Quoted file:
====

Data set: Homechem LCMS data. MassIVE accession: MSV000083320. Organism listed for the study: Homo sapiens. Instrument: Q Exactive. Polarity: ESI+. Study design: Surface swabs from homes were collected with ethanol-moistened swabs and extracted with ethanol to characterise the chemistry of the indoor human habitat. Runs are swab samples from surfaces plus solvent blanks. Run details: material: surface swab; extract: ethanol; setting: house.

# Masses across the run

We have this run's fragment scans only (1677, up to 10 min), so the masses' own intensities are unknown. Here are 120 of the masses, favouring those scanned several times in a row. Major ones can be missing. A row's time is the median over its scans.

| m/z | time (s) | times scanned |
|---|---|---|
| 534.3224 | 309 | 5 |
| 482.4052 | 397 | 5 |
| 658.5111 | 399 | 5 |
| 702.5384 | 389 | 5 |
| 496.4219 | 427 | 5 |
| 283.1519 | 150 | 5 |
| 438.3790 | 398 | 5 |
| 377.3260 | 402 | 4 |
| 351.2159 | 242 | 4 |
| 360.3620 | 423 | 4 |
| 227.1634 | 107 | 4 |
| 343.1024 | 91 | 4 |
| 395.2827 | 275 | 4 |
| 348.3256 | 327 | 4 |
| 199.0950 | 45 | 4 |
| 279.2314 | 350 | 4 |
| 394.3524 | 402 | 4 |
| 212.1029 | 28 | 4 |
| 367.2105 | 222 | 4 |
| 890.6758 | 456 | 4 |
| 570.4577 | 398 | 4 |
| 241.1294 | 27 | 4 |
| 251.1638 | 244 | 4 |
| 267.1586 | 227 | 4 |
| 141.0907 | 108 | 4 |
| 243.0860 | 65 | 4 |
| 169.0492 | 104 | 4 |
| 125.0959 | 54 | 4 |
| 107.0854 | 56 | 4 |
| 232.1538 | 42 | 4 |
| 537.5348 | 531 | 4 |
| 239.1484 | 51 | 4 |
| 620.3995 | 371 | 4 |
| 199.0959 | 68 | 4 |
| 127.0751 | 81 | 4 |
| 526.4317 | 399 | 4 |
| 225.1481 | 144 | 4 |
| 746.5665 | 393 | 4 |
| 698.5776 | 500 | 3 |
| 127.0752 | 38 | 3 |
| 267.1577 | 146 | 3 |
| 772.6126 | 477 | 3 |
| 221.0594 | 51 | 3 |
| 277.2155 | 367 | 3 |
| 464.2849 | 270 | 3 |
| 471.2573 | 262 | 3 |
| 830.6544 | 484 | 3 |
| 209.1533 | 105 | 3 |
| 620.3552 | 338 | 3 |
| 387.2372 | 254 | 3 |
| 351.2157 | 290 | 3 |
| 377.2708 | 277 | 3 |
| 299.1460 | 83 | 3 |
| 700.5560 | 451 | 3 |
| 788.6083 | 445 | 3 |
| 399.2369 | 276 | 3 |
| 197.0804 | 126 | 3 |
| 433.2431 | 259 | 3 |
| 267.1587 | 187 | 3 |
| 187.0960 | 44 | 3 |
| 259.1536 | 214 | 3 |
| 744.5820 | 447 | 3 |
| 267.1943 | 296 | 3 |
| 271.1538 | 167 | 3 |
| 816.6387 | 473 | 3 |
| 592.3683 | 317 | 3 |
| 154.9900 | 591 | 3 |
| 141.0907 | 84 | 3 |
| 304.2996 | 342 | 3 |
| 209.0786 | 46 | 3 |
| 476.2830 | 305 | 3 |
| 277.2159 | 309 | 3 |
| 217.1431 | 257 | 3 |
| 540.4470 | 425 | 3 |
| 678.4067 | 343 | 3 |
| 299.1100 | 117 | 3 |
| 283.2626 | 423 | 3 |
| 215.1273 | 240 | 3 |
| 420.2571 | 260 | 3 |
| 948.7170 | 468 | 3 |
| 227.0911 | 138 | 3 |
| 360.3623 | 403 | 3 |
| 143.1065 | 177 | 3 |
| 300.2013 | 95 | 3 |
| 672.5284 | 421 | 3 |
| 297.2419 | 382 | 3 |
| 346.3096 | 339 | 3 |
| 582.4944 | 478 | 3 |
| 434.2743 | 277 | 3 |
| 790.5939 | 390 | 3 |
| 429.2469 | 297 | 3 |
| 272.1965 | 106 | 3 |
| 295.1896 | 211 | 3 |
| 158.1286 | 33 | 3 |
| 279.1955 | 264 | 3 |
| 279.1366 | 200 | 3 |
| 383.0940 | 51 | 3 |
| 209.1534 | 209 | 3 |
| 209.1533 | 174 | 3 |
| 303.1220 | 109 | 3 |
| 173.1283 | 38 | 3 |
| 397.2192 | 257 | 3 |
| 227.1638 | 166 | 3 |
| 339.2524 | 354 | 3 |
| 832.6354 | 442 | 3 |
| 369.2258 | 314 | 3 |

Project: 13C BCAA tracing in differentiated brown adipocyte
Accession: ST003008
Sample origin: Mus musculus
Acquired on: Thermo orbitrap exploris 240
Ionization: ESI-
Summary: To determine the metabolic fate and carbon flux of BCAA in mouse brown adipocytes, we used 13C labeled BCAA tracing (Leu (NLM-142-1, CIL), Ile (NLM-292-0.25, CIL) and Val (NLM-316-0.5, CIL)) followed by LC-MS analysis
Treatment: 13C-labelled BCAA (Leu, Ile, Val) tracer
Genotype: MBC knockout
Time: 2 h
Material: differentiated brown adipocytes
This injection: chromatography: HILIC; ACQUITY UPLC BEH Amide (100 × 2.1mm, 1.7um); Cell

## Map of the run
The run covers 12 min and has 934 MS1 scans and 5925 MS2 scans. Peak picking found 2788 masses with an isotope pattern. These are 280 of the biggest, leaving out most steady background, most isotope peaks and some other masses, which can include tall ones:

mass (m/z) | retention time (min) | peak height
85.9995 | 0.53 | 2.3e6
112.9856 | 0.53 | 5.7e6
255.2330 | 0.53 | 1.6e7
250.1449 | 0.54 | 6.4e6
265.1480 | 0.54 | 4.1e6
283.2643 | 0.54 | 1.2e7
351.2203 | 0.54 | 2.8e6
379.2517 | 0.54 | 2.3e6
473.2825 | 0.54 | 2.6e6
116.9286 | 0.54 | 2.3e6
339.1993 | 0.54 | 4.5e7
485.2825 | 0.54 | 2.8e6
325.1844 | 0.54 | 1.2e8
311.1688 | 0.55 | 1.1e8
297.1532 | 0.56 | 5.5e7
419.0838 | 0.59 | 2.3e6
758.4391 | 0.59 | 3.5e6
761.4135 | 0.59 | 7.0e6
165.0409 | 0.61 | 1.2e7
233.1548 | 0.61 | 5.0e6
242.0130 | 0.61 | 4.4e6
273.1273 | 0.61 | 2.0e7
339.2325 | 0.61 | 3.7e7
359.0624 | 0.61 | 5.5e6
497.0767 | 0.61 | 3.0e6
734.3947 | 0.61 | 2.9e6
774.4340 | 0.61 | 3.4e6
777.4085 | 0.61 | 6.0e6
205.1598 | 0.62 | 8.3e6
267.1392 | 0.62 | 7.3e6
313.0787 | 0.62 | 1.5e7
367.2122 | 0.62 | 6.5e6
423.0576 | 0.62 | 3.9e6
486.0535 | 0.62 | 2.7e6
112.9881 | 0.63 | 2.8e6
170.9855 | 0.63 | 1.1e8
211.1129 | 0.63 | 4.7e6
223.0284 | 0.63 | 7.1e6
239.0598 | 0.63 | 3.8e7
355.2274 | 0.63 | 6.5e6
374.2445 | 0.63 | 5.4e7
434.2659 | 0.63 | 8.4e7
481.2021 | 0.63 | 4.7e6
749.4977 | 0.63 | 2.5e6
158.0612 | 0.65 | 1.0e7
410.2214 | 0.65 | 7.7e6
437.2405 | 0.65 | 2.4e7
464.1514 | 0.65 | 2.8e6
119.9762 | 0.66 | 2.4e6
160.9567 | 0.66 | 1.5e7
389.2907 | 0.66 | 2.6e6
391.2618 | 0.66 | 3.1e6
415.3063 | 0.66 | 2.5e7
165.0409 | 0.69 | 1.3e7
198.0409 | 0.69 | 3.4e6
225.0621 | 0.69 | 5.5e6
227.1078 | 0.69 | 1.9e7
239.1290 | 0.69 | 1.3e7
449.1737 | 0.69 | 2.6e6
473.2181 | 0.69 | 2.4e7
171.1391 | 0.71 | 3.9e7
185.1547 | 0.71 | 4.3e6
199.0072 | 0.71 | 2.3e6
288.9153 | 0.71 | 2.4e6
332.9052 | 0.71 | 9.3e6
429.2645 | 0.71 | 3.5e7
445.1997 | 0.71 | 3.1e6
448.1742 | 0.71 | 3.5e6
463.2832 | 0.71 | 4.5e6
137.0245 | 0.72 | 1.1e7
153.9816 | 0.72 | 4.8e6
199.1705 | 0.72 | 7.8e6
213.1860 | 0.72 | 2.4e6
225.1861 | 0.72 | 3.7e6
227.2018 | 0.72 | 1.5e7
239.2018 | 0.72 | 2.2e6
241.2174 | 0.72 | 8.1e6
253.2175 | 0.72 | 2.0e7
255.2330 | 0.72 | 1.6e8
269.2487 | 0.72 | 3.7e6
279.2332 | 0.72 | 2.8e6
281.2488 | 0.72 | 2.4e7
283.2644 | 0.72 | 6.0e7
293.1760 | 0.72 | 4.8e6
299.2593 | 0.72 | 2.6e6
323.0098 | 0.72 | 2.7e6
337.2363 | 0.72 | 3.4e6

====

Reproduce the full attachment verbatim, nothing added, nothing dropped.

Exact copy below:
Data set: Homechem LCMS data. MassIVE accession: MSV000083320. Organism listed for the study: Homo sapiens. Instrument: Q Exactive. Polarity: ESI+. Study design: Surface swabs from homes were collected with ethanol-moistened swabs and extracted with ethanol to characterise the chemistry of the indoor human habitat. Runs are swab samples from surfaces plus solvent blanks. Run details: material: surface swab; extract: ethanol; setting: house.

# Masses across the run

We have this run's fragment scans only (1677, up to 10 min), so the masses' own intensities are unknown. Here are 120 of the masses, favouring those scanned several times in a row. Major ones can be missing. A row's time is the median over its scans.

| m/z | time (s) | times scanned |
|---|---|---|
| 534.3224 | 309 | 5 |
| 482.4052 | 397 | 5 |
| 658.5111 | 399 | 5 |
| 702.5384 | 389 | 5 |
| 496.4219 | 427 | 5 |
| 283.1519 | 150 | 5 |
| 438.3790 | 398 | 5 |
| 377.3260 | 402 | 4 |
| 351.2159 | 242 | 4 |
| 360.3620 | 423 | 4 |
| 227.1634 | 107 | 4 |
| 343.1024 | 91 | 4 |
| 395.2827 | 275 | 4 |
| 348.3256 | 327 | 4 |
| 199.0950 | 45 | 4 |
| 279.2314 | 350 | 4 |
| 394.3524 | 402 | 4 |
| 212.1029 | 28 | 4 |
| 367.2105 | 222 | 4 |
| 890.6758 | 456 | 4 |
| 570.4577 | 398 | 4 |
| 241.1294 | 27 | 4 |
| 251.1638 | 244 | 4 |
| 267.1586 | 227 | 4 |
| 141.0907 | 108 | 4 |
| 243.0860 | 65 | 4 |
| 169.0492 | 104 | 4 |
| 125.0959 | 54 | 4 |
| 107.0854 | 56 | 4 |
| 232.1538 | 42 | 4 |
| 537.5348 | 531 | 4 |
| 239.1484 | 51 | 4 |
| 620.3995 | 371 | 4 |
| 199.0959 | 68 | 4 |
| 127.0751 | 81 | 4 |
| 526.4317 | 399 | 4 |
| 225.1481 | 144 | 4 |
| 746.5665 | 393 | 4 |
| 698.5776 | 500 | 3 |
| 127.0752 | 38 | 3 |
| 267.1577 | 146 | 3 |
| 772.6126 | 477 | 3 |
| 221.0594 | 51 | 3 |
| 277.2155 | 367 | 3 |
| 464.2849 | 270 | 3 |
| 471.2573 | 262 | 3 |
| 830.6544 | 484 | 3 |
| 209.1533 | 105 | 3 |
| 620.3552 | 338 | 3 |
| 387.2372 | 254 | 3 |
| 351.2157 | 290 | 3 |
| 377.2708 | 277 | 3 |
| 299.1460 | 83 | 3 |
| 700.5560 | 451 | 3 |
| 788.6083 | 445 | 3 |
| 399.2369 | 276 | 3 |
| 197.0804 | 126 | 3 |
| 433.2431 | 259 | 3 |
| 267.1587 | 187 | 3 |
| 187.0960 | 44 | 3 |
| 259.1536 | 214 | 3 |
| 744.5820 | 447 | 3 |
| 267.1943 | 296 | 3 |
| 271.1538 | 167 | 3 |
| 816.6387 | 473 | 3 |
| 592.3683 | 317 | 3 |
| 154.9900 | 591 | 3 |
| 141.0907 | 84 | 3 |
| 304.2996 | 342 | 3 |
| 209.0786 | 46 | 3 |
| 476.2830 | 305 | 3 |
| 277.2159 | 309 | 3 |
| 217.1431 | 257 | 3 |
| 540.4470 | 425 | 3 |
| 678.4067 | 343 | 3 |
| 299.1100 | 117 | 3 |
| 283.2626 | 423 | 3 |
| 215.1273 | 240 | 3 |
| 420.2571 | 260 | 3 |
| 948.7170 | 468 | 3 |
| 227.0911 | 138 | 3 |
| 360.3623 | 403 | 3 |
| 143.1065 | 177 | 3 |
| 300.2013 | 95 | 3 |
| 672.5284 | 421 | 3 |
| 297.2419 | 382 | 3 |
| 346.3096 | 339 | 3 |
| 582.4944 | 478 | 3 |
| 434.2743 | 277 | 3 |
| 790.5939 | 390 | 3 |
| 429.2469 | 297 | 3 |
| 272.1965 | 106 | 3 |
| 295.1896 | 211 | 3 |
| 158.1286 | 33 | 3 |
| 279.1955 | 264 | 3 |
| 279.1366 | 200 | 3 |
| 383.0940 | 51 | 3 |
| 209.1534 | 209 | 3 |
| 209.1533 | 174 | 3 |
| 303.1220 | 109 | 3 |
| 173.1283 | 38 | 3 |
| 397.2192 | 257 | 3 |
| 227.1638 | 166 | 3 |
| 339.2524 | 354 | 3 |
| 832.6354 | 442 | 3 |
| 369.2258 | 314 | 3 |

Project: 13C BCAA tracing in differentiated brown adipocyte
Accession: ST003008
Sample origin: Mus musculus
Acquired on: Thermo orbitrap exploris 240
Ionization: ESI-
Summary: To determine the metabolic fate and carbon flux of BCAA in mouse brown adipocytes, we used 13C labeled BCAA tracing (Leu (NLM-142-1, CIL), Ile (NLM-292-0.25, CIL) and Val (NLM-316-0.5, CIL)) followed by LC-MS analysis
Treatment: 13C-labelled BCAA (Leu, Ile, Val) tracer
Genotype: MBC knockout
Time: 2 h
Material: differentiated brown adipocytes
This injection: chromatography: HILIC; ACQUITY UPLC BEH Amide (100 × 2.1mm, 1.7um); Cell

## Map of the run
The run covers 12 min and has 934 MS1 scans and 5925 MS2 scans. Peak picking found 2788 masses with an isotope pattern. These are 280 of the biggest, leaving out most steady background, most isotope peaks and some other masses, which can include tall ones:

mass (m/z) | retention time (min) | peak height
85.9995 | 0.53 | 2.3e6
112.9856 | 0.53 | 5.7e6
255.2330 | 0.53 | 1.6e7
250.1449 | 0.54 | 6.4e6
265.1480 | 0.54 | 4.1e6
283.2643 | 0.54 | 1.2e7
351.2203 | 0.54 | 2.8e6
379.2517 | 0.54 | 2.3e6
473.2825 | 0.54 | 2.6e6
116.9286 | 0.54 | 2.3e6
339.1993 | 0.54 | 4.5e7
485.2825 | 0.54 | 2.8e6
325.1844 | 0.54 | 1.2e8
311.1688 | 0.55 | 1.1e8
297.1532 | 0.56 | 5.5e7
419.0838 | 0.59 | 2.3e6
758.4391 | 0.59 | 3.5e6
761.4135 | 0.59 | 7.0e6
165.0409 | 0.61 | 1.2e7
233.1548 | 0.61 | 5.0e6
242.0130 | 0.61 | 4.4e6
273.1273 | 0.61 | 2.0e7
339.2325 | 0.61 | 3.7e7
359.0624 | 0.61 | 5.5e6
497.0767 | 0.61 | 3.0e6
734.3947 | 0.61 | 2.9e6
774.4340 | 0.61 | 3.4e6
777.4085 | 0.61 | 6.0e6
205.1598 | 0.62 | 8.3e6
267.1392 | 0.62 | 7.3e6
313.0787 | 0.62 | 1.5e7
367.2122 | 0.62 | 6.5e6
423.0576 | 0.62 | 3.9e6
486.0535 | 0.62 | 2.7e6
112.9881 | 0.63 | 2.8e6
170.9855 | 0.63 | 1.1e8
211.1129 | 0.63 | 4.7e6
223.0284 | 0.63 | 7.1e6
239.0598 | 0.63 | 3.8e7
355.2274 | 0.63 | 6.5e6
374.2445 | 0.63 | 5.4e7
434.2659 | 0.63 | 8.4e7
481.2021 | 0.63 | 4.7e6
749.4977 | 0.63 | 2.5e6
158.0612 | 0.65 | 1.0e7
410.2214 | 0.65 | 7.7e6
437.2405 | 0.65 | 2.4e7
464.1514 | 0.65 | 2.8e6
119.9762 | 0.66 | 2.4e6
160.9567 | 0.66 | 1.5e7
389.2907 | 0.66 | 2.6e6
391.2618 | 0.66 | 3.1e6
415.3063 | 0.66 | 2.5e7
165.0409 | 0.69 | 1.3e7
198.0409 | 0.69 | 3.4e6
225.0621 | 0.69 | 5.5e6
227.1078 | 0.69 | 1.9e7
239.1290 | 0.69 | 1.3e7
449.1737 | 0.69 | 2.6e6
473.2181 | 0.69 | 2.4e7
171.1391 | 0.71 | 3.9e7
185.1547 | 0.71 | 4.3e6
199.0072 | 0.71 | 2.3e6
288.9153 | 0.71 | 2.4e6
332.9052 | 0.71 | 9.3e6
429.2645 | 0.71 | 3.5e7
445.1997 | 0.71 | 3.1e6
448.1742 | 0.71 | 3.5e6
463.2832 | 0.71 | 4.5e6
137.0245 | 0.72 | 1.1e7
153.9816 | 0.72 | 4.8e6
199.1705 | 0.72 | 7.8e6
213.1860 | 0.72 | 2.4e6
225.1861 | 0.72 | 3.7e6
227.2018 | 0.72 | 1.5e7
239.2018 | 0.72 | 2.2e6
241.2174 | 0.72 | 8.1e6
253.2175 | 0.72 | 2.0e7
255.2330 | 0.72 | 1.6e8
269.2487 | 0.72 | 3.7e6
279.2332 | 0.72 | 2.8e6
281.2488 | 0.72 | 2.4e7
283.2644 | 0.72 | 6.0e7
293.1760 | 0.72 | 4.8e6
299.2593 | 0.72 | 2.6e6
323.0098 | 0.72 | 2.7e6
337.2363 | 0.72 | 3.4e6